How i came to love the veil?

POLITICIANS AND JOURNALISTS just love to write about the oppression of women in Islam … without even talking to the females beneath the veil.

They simply have no idea how Muslim women are protected and respected within the Islamic framework which was built more than 1400 years ago.

Yet, by writing about cultural issues like child brides, female circumcision, honor killings and forced marriages they wrongly believe they are coming from a point of knowledge.

And I am sick of Saudi Arabia being cited ……….( for more you can click here)

the above article is authored by Yvonne Ridley whose brief introduction is as follows

British-born, award-winning journalist Yvonne Ridley is well known in the Muslim world for her outspoken views and defence of Islam. She endeared herself to the Muslim community in Britain when she reverted to Islam 30 months after making international headlines when she was captured by the Taleban on an undercover assignment in Afghanistan. She was a senior reporter of the Sunday Express at the time, having spent nearly 10 years in Fleet Street working for several prestige titles including The Sunday Times, The Observer, Daily Mirror and Independent


26 thoughts on “How i came to love the veil?

  1. Excellent article, I really like Yvonne ridley and she is right in so many ways. I’ve come across so many people who have such silly stereotypes about Hijabi/Niqaabi Women. And usually these Non-Muslims [Or even Muslims] haven’t ever spoken to someone who covers in the first place. I’ve had Women asking me if I was covering because of my Parents or if I didn’t feel like walking out all decked up without hijab, following the latest fashions.

    I do follow the latest fashions! Just inside the house, lol. [And with the girls]. And I’m more strict when it comes to religion compared to my parents. Anyway, this is what happend when people the media like blind followers.

    I always tell them, just go and ask a Hijabi Women if you have any doubts. I prefer them to come and speak to ME about what I’m doing/wearing and the reasons behind it compared to getting stupid information off the very biased media.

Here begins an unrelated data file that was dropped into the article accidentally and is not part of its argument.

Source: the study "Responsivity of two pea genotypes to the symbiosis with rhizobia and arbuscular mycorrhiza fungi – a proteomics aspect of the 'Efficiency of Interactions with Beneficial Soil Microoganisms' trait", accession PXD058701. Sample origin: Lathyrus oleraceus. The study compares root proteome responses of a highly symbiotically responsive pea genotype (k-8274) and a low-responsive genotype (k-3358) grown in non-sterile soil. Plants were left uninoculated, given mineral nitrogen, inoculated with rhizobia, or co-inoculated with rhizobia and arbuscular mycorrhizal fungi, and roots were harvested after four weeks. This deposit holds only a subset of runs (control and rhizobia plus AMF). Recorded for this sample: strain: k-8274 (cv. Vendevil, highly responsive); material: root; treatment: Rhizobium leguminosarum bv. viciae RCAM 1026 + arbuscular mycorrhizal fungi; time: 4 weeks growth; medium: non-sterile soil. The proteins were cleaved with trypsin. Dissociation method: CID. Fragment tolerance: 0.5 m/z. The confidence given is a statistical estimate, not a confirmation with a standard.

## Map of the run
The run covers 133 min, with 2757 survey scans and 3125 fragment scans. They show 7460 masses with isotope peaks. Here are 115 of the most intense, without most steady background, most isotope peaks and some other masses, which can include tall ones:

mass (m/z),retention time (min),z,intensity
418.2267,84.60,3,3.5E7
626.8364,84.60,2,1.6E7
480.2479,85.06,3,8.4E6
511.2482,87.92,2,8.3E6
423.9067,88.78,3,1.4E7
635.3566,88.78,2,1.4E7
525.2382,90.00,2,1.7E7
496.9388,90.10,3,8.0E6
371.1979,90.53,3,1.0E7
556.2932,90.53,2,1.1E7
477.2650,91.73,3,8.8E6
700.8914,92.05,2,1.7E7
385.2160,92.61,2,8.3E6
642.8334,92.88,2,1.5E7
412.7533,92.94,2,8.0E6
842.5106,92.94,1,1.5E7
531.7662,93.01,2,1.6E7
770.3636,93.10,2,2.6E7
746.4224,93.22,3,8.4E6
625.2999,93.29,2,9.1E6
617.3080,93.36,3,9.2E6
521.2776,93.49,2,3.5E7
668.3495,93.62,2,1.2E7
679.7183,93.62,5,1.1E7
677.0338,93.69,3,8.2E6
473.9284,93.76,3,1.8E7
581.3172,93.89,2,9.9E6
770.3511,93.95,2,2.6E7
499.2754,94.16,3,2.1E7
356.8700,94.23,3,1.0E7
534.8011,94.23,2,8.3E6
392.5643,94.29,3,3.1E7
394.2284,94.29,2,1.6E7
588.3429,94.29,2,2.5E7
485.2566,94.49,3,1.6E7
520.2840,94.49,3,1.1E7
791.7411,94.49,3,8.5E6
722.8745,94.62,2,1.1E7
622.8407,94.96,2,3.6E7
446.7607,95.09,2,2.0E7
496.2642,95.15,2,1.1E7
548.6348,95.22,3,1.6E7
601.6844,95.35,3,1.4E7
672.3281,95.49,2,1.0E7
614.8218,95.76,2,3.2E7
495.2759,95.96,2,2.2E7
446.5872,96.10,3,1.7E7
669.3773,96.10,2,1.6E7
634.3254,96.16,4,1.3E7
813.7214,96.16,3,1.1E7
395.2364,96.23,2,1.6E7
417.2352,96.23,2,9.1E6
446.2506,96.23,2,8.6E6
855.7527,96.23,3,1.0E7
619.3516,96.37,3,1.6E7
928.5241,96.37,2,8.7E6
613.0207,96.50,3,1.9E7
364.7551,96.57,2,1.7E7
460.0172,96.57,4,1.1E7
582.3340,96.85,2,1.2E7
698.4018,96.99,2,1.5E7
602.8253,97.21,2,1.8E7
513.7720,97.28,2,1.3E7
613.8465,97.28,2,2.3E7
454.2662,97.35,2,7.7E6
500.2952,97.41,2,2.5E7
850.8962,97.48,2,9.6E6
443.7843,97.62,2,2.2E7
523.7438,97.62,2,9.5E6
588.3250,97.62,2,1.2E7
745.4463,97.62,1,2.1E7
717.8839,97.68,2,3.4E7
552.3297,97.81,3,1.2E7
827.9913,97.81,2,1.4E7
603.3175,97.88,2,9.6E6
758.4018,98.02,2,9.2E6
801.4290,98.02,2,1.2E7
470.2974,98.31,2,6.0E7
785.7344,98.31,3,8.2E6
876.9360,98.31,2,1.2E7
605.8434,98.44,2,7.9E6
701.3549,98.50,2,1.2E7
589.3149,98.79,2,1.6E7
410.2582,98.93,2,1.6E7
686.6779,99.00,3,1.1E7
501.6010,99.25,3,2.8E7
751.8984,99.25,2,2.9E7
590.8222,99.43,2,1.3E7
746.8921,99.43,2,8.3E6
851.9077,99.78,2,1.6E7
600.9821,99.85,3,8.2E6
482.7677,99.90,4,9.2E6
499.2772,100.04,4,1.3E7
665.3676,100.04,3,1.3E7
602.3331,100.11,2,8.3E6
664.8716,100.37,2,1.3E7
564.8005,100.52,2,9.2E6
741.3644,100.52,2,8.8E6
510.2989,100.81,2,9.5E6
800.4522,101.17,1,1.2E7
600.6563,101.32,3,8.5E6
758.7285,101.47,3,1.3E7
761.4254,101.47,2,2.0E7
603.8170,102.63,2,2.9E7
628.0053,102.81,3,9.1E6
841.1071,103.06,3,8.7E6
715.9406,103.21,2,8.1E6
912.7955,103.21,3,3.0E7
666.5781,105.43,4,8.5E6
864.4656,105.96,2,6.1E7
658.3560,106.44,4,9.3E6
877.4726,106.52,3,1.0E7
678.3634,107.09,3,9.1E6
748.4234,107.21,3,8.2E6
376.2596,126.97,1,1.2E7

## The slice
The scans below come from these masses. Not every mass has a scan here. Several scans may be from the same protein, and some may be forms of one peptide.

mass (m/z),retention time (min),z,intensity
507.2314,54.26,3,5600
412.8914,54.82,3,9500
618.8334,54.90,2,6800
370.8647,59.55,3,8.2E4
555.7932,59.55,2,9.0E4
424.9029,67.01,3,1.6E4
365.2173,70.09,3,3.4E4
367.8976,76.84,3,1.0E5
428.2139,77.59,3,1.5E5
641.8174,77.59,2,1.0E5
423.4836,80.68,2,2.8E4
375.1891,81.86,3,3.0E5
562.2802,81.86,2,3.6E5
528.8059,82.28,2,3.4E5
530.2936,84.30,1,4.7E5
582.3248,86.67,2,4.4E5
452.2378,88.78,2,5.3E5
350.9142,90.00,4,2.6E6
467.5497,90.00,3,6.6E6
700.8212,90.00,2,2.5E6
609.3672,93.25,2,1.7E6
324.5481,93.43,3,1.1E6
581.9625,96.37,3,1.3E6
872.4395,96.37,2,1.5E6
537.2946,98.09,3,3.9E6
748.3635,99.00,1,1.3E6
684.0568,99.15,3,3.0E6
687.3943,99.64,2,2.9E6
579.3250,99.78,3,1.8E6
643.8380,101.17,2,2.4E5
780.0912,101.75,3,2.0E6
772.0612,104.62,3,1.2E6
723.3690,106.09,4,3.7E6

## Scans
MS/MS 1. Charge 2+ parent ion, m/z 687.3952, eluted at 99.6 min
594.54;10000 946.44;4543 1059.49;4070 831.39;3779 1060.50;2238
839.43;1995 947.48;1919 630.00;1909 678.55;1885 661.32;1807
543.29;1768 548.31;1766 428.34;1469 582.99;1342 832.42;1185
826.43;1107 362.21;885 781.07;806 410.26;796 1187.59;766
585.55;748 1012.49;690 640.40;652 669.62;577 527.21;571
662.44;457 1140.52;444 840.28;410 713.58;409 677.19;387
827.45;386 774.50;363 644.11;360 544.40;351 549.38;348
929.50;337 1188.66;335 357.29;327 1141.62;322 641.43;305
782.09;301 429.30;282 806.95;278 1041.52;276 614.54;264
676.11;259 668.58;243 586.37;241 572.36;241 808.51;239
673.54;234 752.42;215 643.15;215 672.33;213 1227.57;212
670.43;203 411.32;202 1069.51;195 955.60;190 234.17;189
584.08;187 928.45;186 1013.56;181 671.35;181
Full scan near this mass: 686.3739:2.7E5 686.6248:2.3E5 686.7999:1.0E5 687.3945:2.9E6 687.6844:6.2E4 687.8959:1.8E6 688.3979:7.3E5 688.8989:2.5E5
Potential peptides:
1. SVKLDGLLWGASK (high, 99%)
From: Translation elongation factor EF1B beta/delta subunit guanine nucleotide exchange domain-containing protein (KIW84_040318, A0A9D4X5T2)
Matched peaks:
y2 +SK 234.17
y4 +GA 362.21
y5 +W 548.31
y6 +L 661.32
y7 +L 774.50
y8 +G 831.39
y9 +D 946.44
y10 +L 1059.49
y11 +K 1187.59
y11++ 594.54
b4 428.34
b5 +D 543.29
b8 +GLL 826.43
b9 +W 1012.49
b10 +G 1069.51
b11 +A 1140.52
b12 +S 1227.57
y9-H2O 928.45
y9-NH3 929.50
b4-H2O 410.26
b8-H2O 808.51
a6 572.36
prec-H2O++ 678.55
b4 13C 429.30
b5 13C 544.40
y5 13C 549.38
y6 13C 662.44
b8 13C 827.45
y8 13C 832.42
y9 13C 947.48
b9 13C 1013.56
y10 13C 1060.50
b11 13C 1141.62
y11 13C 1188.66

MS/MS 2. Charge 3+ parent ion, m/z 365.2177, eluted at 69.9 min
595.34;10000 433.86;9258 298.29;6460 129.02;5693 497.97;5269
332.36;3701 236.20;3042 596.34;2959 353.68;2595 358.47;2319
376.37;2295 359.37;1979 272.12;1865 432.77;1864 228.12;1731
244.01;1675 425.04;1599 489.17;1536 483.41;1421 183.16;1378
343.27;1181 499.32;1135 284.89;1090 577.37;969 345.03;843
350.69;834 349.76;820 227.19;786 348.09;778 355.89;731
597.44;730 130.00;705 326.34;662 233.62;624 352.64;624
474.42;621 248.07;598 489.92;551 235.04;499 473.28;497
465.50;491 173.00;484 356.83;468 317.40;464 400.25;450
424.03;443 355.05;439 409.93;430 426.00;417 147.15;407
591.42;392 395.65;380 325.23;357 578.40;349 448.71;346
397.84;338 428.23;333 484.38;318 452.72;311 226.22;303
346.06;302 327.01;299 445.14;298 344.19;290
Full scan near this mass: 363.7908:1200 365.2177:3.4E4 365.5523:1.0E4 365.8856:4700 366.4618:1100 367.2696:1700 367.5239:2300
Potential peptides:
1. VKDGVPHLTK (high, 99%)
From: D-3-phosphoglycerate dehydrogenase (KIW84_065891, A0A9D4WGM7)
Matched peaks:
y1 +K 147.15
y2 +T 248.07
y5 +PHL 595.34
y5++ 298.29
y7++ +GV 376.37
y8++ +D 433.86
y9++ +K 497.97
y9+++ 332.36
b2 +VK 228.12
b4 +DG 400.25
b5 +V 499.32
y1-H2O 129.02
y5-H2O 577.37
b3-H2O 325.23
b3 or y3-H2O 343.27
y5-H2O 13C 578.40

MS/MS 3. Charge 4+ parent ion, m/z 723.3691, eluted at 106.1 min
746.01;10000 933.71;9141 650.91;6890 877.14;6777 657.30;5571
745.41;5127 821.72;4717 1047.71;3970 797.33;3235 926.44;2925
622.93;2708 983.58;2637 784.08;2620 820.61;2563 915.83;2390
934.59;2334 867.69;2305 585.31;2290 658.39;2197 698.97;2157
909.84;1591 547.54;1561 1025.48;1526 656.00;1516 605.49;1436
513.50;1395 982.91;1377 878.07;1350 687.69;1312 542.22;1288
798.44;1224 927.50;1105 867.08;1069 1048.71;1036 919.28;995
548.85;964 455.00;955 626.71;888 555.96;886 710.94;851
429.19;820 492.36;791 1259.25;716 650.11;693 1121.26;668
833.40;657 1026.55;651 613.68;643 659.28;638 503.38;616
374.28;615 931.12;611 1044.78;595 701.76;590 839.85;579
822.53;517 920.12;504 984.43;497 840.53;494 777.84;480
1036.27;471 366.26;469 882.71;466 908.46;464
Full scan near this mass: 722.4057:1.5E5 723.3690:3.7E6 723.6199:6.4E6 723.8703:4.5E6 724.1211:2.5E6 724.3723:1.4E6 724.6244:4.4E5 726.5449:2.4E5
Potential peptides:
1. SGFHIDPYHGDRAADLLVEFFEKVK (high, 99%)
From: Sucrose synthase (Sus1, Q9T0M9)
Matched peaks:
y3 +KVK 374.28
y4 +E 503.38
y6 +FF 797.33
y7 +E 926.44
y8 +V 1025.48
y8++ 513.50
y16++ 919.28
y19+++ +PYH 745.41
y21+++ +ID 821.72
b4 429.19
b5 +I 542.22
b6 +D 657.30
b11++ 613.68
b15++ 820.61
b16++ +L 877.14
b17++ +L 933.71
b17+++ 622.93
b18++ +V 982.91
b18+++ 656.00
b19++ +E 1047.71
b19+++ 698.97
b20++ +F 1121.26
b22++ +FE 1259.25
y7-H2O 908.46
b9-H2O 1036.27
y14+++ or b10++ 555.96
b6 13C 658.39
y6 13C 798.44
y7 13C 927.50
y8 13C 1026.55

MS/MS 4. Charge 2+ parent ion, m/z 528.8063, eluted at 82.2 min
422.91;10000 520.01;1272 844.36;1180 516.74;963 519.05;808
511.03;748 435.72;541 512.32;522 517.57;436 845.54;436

And I just wanted to say, I love the Veil. πŸ˜‰

  2. @ purple
    i can totally understand why non-muslims might be curious but i just hate it wen the so called moderate muslisms ask stupid questions regarding the hijab.

    @ farooq
    kabhi kabhi main hmmm
    kabhi yeh sochta hoon
    kuch na kuch kahoon
    phir yeh sochta hoon
    kion na chup rahoon πŸ˜‰

  3. Upon seeing the brutality with which farooqks perfectly sensible comment was slaughtered, I’d keep my idioticity to myself πŸ˜›

    You know what, more women (and men too) should be thinking that way. I mean, every time I visit Karachi now, I see more and more uryanitay (?) than before, coupled with an even higher level of artificiality. It is downright depressing!

  4. KV: Yep, sad isn’t it? I think ever Hijabi who opts to start covering has to face the above, but hey it strengthens in a way.

    It’s surprising the lengths some people go to convince you that it’s *okay* to take your Hijab off at events, especially Aunties[Like Weddings]. :S And it’s worse when they’re not even related to you, they should mind their own business.

    This is one of the reasons I would hesitate about visiting Karachi, lol. But alhamdulilah, only the beginning is tough, they’re pretty much used to it by now, but oh the stories I have! πŸ˜›

  5. The problem with us humans is that if we tend to over think things which inadvertently makes us obsessed with them, which in turn leads to zealotry and extremism. Both extremes are condemned in Islam especially if they are imposed onto others.